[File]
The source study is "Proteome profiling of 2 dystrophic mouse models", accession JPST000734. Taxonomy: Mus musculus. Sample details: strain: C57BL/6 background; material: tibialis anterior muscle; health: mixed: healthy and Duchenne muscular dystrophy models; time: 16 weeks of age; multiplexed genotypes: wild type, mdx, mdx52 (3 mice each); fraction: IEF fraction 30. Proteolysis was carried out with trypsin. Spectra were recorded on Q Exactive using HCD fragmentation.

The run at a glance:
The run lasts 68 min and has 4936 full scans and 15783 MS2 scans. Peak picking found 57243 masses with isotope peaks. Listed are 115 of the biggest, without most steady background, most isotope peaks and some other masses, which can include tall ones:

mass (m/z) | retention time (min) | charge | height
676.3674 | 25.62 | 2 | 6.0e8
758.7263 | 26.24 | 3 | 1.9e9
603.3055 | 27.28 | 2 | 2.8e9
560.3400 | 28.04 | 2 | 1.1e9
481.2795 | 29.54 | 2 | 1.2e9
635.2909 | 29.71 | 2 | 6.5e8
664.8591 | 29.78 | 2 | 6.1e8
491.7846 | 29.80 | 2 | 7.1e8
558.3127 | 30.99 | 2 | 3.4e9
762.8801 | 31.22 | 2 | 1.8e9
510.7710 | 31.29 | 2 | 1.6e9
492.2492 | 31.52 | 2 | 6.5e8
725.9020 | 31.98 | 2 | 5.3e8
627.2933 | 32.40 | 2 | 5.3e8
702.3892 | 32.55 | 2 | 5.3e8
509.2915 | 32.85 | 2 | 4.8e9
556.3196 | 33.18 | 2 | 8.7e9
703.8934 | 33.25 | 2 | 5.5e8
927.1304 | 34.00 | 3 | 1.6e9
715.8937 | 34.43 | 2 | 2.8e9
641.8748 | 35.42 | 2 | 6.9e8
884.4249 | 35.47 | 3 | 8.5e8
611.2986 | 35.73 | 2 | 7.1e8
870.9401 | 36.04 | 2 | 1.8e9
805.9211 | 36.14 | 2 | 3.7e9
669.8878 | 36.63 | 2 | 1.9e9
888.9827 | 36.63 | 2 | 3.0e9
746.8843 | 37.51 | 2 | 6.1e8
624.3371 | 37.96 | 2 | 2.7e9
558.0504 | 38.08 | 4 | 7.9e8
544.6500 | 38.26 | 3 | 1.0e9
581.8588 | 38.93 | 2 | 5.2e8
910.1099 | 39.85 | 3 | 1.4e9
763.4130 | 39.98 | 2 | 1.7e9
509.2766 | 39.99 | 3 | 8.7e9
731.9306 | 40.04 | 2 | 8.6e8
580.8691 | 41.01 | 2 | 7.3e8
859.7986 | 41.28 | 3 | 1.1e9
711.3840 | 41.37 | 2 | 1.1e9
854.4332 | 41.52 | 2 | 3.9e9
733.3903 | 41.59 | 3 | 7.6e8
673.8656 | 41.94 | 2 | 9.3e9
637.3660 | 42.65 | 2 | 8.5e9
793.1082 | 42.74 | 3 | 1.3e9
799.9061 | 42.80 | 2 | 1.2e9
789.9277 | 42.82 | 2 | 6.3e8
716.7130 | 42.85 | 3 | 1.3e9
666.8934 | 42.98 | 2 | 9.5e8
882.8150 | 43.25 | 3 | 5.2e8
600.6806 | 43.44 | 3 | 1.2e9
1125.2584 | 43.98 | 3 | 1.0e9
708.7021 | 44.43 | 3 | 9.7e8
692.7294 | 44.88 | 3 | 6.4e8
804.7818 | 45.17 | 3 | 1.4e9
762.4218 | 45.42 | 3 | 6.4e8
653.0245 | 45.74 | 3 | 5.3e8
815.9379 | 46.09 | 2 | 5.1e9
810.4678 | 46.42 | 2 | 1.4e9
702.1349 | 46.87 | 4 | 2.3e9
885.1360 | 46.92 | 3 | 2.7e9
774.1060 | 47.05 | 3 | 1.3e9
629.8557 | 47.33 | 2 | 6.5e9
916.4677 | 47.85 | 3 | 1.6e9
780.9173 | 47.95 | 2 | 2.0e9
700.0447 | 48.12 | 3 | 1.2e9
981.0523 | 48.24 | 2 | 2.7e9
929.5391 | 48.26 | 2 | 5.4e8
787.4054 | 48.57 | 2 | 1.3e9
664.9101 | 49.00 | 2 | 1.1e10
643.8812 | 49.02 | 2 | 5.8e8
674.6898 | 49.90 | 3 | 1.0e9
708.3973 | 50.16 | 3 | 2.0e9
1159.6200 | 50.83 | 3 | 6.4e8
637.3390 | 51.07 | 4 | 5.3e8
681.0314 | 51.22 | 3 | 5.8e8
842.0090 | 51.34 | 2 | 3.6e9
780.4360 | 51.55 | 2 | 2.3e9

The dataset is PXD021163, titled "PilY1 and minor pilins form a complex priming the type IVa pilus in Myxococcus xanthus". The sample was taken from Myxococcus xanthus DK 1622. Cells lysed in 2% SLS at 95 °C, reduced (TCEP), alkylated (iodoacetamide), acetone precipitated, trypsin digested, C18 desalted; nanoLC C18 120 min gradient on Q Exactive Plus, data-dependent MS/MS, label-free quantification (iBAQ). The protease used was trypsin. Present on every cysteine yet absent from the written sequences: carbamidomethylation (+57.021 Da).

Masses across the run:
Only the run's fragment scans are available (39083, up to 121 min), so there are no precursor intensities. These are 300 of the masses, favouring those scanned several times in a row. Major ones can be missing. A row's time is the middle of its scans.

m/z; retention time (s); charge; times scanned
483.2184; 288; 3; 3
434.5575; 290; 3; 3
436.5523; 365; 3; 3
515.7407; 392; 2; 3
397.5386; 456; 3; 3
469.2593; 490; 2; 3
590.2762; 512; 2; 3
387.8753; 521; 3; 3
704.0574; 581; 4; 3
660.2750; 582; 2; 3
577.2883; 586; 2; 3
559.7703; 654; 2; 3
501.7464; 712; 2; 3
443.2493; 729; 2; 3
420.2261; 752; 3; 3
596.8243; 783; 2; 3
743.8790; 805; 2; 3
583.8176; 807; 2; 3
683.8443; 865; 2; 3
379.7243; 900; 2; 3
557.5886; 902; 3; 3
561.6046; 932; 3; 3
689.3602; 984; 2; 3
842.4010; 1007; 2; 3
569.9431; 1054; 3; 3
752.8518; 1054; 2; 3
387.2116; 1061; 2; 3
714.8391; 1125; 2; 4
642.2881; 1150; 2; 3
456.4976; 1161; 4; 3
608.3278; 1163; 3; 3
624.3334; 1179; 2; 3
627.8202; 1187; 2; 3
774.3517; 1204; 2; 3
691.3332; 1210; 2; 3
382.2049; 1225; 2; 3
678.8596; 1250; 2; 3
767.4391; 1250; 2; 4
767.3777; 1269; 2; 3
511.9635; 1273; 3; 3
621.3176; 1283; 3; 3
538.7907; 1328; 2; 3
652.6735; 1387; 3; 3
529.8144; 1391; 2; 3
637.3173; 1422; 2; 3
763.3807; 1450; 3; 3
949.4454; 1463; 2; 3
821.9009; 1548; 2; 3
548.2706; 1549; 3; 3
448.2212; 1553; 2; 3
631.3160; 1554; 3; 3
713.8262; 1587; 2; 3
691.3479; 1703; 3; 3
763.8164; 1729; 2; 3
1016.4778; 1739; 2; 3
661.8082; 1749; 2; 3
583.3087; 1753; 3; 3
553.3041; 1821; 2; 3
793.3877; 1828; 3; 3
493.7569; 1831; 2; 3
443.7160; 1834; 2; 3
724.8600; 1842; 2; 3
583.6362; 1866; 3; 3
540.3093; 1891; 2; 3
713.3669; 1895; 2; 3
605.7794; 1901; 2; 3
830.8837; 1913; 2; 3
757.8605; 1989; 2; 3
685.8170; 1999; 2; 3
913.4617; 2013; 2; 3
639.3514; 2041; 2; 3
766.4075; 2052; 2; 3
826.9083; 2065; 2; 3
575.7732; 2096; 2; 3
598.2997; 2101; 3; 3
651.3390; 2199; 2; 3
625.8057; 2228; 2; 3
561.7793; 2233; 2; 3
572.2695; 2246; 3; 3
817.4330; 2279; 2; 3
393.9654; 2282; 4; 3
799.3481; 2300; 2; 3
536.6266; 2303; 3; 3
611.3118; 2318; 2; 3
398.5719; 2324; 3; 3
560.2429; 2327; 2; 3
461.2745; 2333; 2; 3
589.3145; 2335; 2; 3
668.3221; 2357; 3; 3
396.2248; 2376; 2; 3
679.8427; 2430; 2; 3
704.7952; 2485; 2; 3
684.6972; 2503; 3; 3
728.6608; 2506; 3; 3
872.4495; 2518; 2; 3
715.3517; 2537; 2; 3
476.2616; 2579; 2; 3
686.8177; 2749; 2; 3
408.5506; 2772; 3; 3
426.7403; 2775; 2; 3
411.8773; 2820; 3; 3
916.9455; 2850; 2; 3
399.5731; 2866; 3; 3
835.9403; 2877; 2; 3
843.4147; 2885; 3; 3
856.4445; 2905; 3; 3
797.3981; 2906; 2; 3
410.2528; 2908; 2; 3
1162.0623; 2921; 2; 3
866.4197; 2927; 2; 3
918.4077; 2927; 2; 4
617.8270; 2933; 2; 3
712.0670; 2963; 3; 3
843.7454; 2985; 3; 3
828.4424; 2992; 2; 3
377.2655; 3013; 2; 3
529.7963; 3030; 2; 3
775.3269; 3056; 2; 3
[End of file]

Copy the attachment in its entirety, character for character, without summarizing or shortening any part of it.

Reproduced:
The source study is "Proteome profiling of 2 dystrophic mouse models", accession JPST000734. Taxonomy: Mus musculus. Sample details: strain: C57BL/6 background; material: tibialis anterior muscle; health: mixed: healthy and Duchenne muscular dystrophy models; time: 16 weeks of age; multiplexed genotypes: wild type, mdx, mdx52 (3 mice each); fraction: IEF fraction 30. Proteolysis was carried out with trypsin. Spectra were recorded on Q Exactive using HCD fragmentation.

The run at a glance:
The run lasts 68 min and has 4936 full scans and 15783 MS2 scans. Peak picking found 57243 masses with isotope peaks. Listed are 115 of the biggest, without most steady background, most isotope peaks and some other masses, which can include tall ones:

mass (m/z) | retention time (min) | charge | height
676.3674 | 25.62 | 2 | 6.0e8
758.7263 | 26.24 | 3 | 1.9e9
603.3055 | 27.28 | 2 | 2.8e9
560.3400 | 28.04 | 2 | 1.1e9
481.2795 | 29.54 | 2 | 1.2e9
635.2909 | 29.71 | 2 | 6.5e8
664.8591 | 29.78 | 2 | 6.1e8
491.7846 | 29.80 | 2 | 7.1e8
558.3127 | 30.99 | 2 | 3.4e9
762.8801 | 31.22 | 2 | 1.8e9
510.7710 | 31.29 | 2 | 1.6e9
492.2492 | 31.52 | 2 | 6.5e8
725.9020 | 31.98 | 2 | 5.3e8
627.2933 | 32.40 | 2 | 5.3e8
702.3892 | 32.55 | 2 | 5.3e8
509.2915 | 32.85 | 2 | 4.8e9
556.3196 | 33.18 | 2 | 8.7e9
703.8934 | 33.25 | 2 | 5.5e8
927.1304 | 34.00 | 3 | 1.6e9
715.8937 | 34.43 | 2 | 2.8e9
641.8748 | 35.42 | 2 | 6.9e8
884.4249 | 35.47 | 3 | 8.5e8
611.2986 | 35.73 | 2 | 7.1e8
870.9401 | 36.04 | 2 | 1.8e9
805.9211 | 36.14 | 2 | 3.7e9
669.8878 | 36.63 | 2 | 1.9e9
888.9827 | 36.63 | 2 | 3.0e9
746.8843 | 37.51 | 2 | 6.1e8
624.3371 | 37.96 | 2 | 2.7e9
558.0504 | 38.08 | 4 | 7.9e8
544.6500 | 38.26 | 3 | 1.0e9
581.8588 | 38.93 | 2 | 5.2e8
910.1099 | 39.85 | 3 | 1.4e9
763.4130 | 39.98 | 2 | 1.7e9
509.2766 | 39.99 | 3 | 8.7e9
731.9306 | 40.04 | 2 | 8.6e8
580.8691 | 41.01 | 2 | 7.3e8
859.7986 | 41.28 | 3 | 1.1e9
711.3840 | 41.37 | 2 | 1.1e9
854.4332 | 41.52 | 2 | 3.9e9
733.3903 | 41.59 | 3 | 7.6e8
673.8656 | 41.94 | 2 | 9.3e9
637.3660 | 42.65 | 2 | 8.5e9
793.1082 | 42.74 | 3 | 1.3e9
799.9061 | 42.80 | 2 | 1.2e9
789.9277 | 42.82 | 2 | 6.3e8
716.7130 | 42.85 | 3 | 1.3e9
666.8934 | 42.98 | 2 | 9.5e8
882.8150 | 43.25 | 3 | 5.2e8
600.6806 | 43.44 | 3 | 1.2e9
1125.2584 | 43.98 | 3 | 1.0e9
708.7021 | 44.43 | 3 | 9.7e8
692.7294 | 44.88 | 3 | 6.4e8
804.7818 | 45.17 | 3 | 1.4e9
762.4218 | 45.42 | 3 | 6.4e8
653.0245 | 45.74 | 3 | 5.3e8
815.9379 | 46.09 | 2 | 5.1e9
810.4678 | 46.42 | 2 | 1.4e9
702.1349 | 46.87 | 4 | 2.3e9
885.1360 | 46.92 | 3 | 2.7e9
774.1060 | 47.05 | 3 | 1.3e9
629.8557 | 47.33 | 2 | 6.5e9
916.4677 | 47.85 | 3 | 1.6e9
780.9173 | 47.95 | 2 | 2.0e9
700.0447 | 48.12 | 3 | 1.2e9
981.0523 | 48.24 | 2 | 2.7e9
929.5391 | 48.26 | 2 | 5.4e8
787.4054 | 48.57 | 2 | 1.3e9
664.9101 | 49.00 | 2 | 1.1e10
643.8812 | 49.02 | 2 | 5.8e8
674.6898 | 49.90 | 3 | 1.0e9
708.3973 | 50.16 | 3 | 2.0e9
1159.6200 | 50.83 | 3 | 6.4e8
637.3390 | 51.07 | 4 | 5.3e8
681.0314 | 51.22 | 3 | 5.8e8
842.0090 | 51.34 | 2 | 3.6e9
780.4360 | 51.55 | 2 | 2.3e9

The dataset is PXD021163, titled "PilY1 and minor pilins form a complex priming the type IVa pilus in Myxococcus xanthus". The sample was taken from Myxococcus xanthus DK 1622. Cells lysed in 2% SLS at 95 °C, reduced (TCEP), alkylated (iodoacetamide), acetone precipitated, trypsin digested, C18 desalted; nanoLC C18 120 min gradient on Q Exactive Plus, data-dependent MS/MS, label-free quantification (iBAQ). The protease used was trypsin. Present on every cysteine yet absent from the written sequences: carbamidomethylation (+57.021 Da).

Masses across the run:
Only the run's fragment scans are available (39083, up to 121 min), so there are no precursor intensities. These are 300 of the masses, favouring those scanned several times in a row. Major ones can be missing. A row's time is the middle of its scans.

m/z; retention time (s); charge; times scanned
483.2184; 288; 3; 3
434.5575; 290; 3; 3
436.5523; 365; 3; 3
515.7407; 392; 2; 3
397.5386; 456; 3; 3
469.2593; 490; 2; 3
590.2762; 512; 2; 3
387.8753; 521; 3; 3
704.0574; 581; 4; 3
660.2750; 582; 2; 3
577.2883; 586; 2; 3
559.7703; 654; 2; 3
501.7464; 712; 2; 3
443.2493; 729; 2; 3
420.2261; 752; 3; 3
596.8243; 783; 2; 3
743.8790; 805; 2; 3
583.8176; 807; 2; 3
683.8443; 865; 2; 3
379.7243; 900; 2; 3
557.5886; 902; 3; 3
561.6046; 932; 3; 3
689.3602; 984; 2; 3
842.4010; 1007; 2; 3
569.9431; 1054; 3; 3
752.8518; 1054; 2; 3
387.2116; 1061; 2; 3
714.8391; 1125; 2; 4
642.2881; 1150; 2; 3
456.4976; 1161; 4; 3
608.3278; 1163; 3; 3
624.3334; 1179; 2; 3
627.8202; 1187; 2; 3
774.3517; 1204; 2; 3
691.3332; 1210; 2; 3
382.2049; 1225; 2; 3
678.8596; 1250; 2; 3
767.4391; 1250; 2; 4
767.3777; 1269; 2; 3
511.9635; 1273; 3; 3
621.3176; 1283; 3; 3
538.7907; 1328; 2; 3
652.6735; 1387; 3; 3
529.8144; 1391; 2; 3
637.3173; 1422; 2; 3
763.3807; 1450; 3; 3
949.4454; 1463; 2; 3
821.9009; 1548; 2; 3
548.2706; 1549; 3; 3
448.2212; 1553; 2; 3
631.3160; 1554; 3; 3
713.8262; 1587; 2; 3
691.3479; 1703; 3; 3
763.8164; 1729; 2; 3
1016.4778; 1739; 2; 3
661.8082; 1749; 2; 3
583.3087; 1753; 3; 3
553.3041; 1821; 2; 3
793.3877; 1828; 3; 3
493.7569; 1831; 2; 3
443.7160; 1834; 2; 3
724.8600; 1842; 2; 3
583.6362; 1866; 3; 3
540.3093; 1891; 2; 3
713.3669; 1895; 2; 3
605.7794; 1901; 2; 3
830.8837; 1913; 2; 3
757.8605; 1989; 2; 3
685.8170; 1999; 2; 3
913.4617; 2013; 2; 3
639.3514; 2041; 2; 3
766.4075; 2052; 2; 3
826.9083; 2065; 2; 3
575.7732; 2096; 2; 3
598.2997; 2101; 3; 3
651.3390; 2199; 2; 3
625.8057; 2228; 2; 3
561.7793; 2233; 2; 3
572.2695; 2246; 3; 3
817.4330; 2279; 2; 3
393.9654; 2282; 4; 3
799.3481; 2300; 2; 3
536.6266; 2303; 3; 3
611.3118; 2318; 2; 3
398.5719; 2324; 3; 3
560.2429; 2327; 2; 3
461.2745; 2333; 2; 3
589.3145; 2335; 2; 3
668.3221; 2357; 3; 3
396.2248; 2376; 2; 3
679.8427; 2430; 2; 3
704.7952; 2485; 2; 3
684.6972; 2503; 3; 3
728.6608; 2506; 3; 3
872.4495; 2518; 2; 3
715.3517; 2537; 2; 3
476.2616; 2579; 2; 3
686.8177; 2749; 2; 3
408.5506; 2772; 3; 3
426.7403; 2775; 2; 3
411.8773; 2820; 3; 3
916.9455; 2850; 2; 3
399.5731; 2866; 3; 3
835.9403; 2877; 2; 3
843.4147; 2885; 3; 3
856.4445; 2905; 3; 3
797.3981; 2906; 2; 3
410.2528; 2908; 2; 3
1162.0623; 2921; 2; 3
866.4197; 2927; 2; 3
918.4077; 2927; 2; 4
617.8270; 2933; 2; 3
712.0670; 2963; 3; 3
843.7454; 2985; 3; 3
828.4424; 2992; 2; 3
377.2655; 3013; 2; 3
529.7963; 3030; 2; 3
775.3269; 3056; 2; 3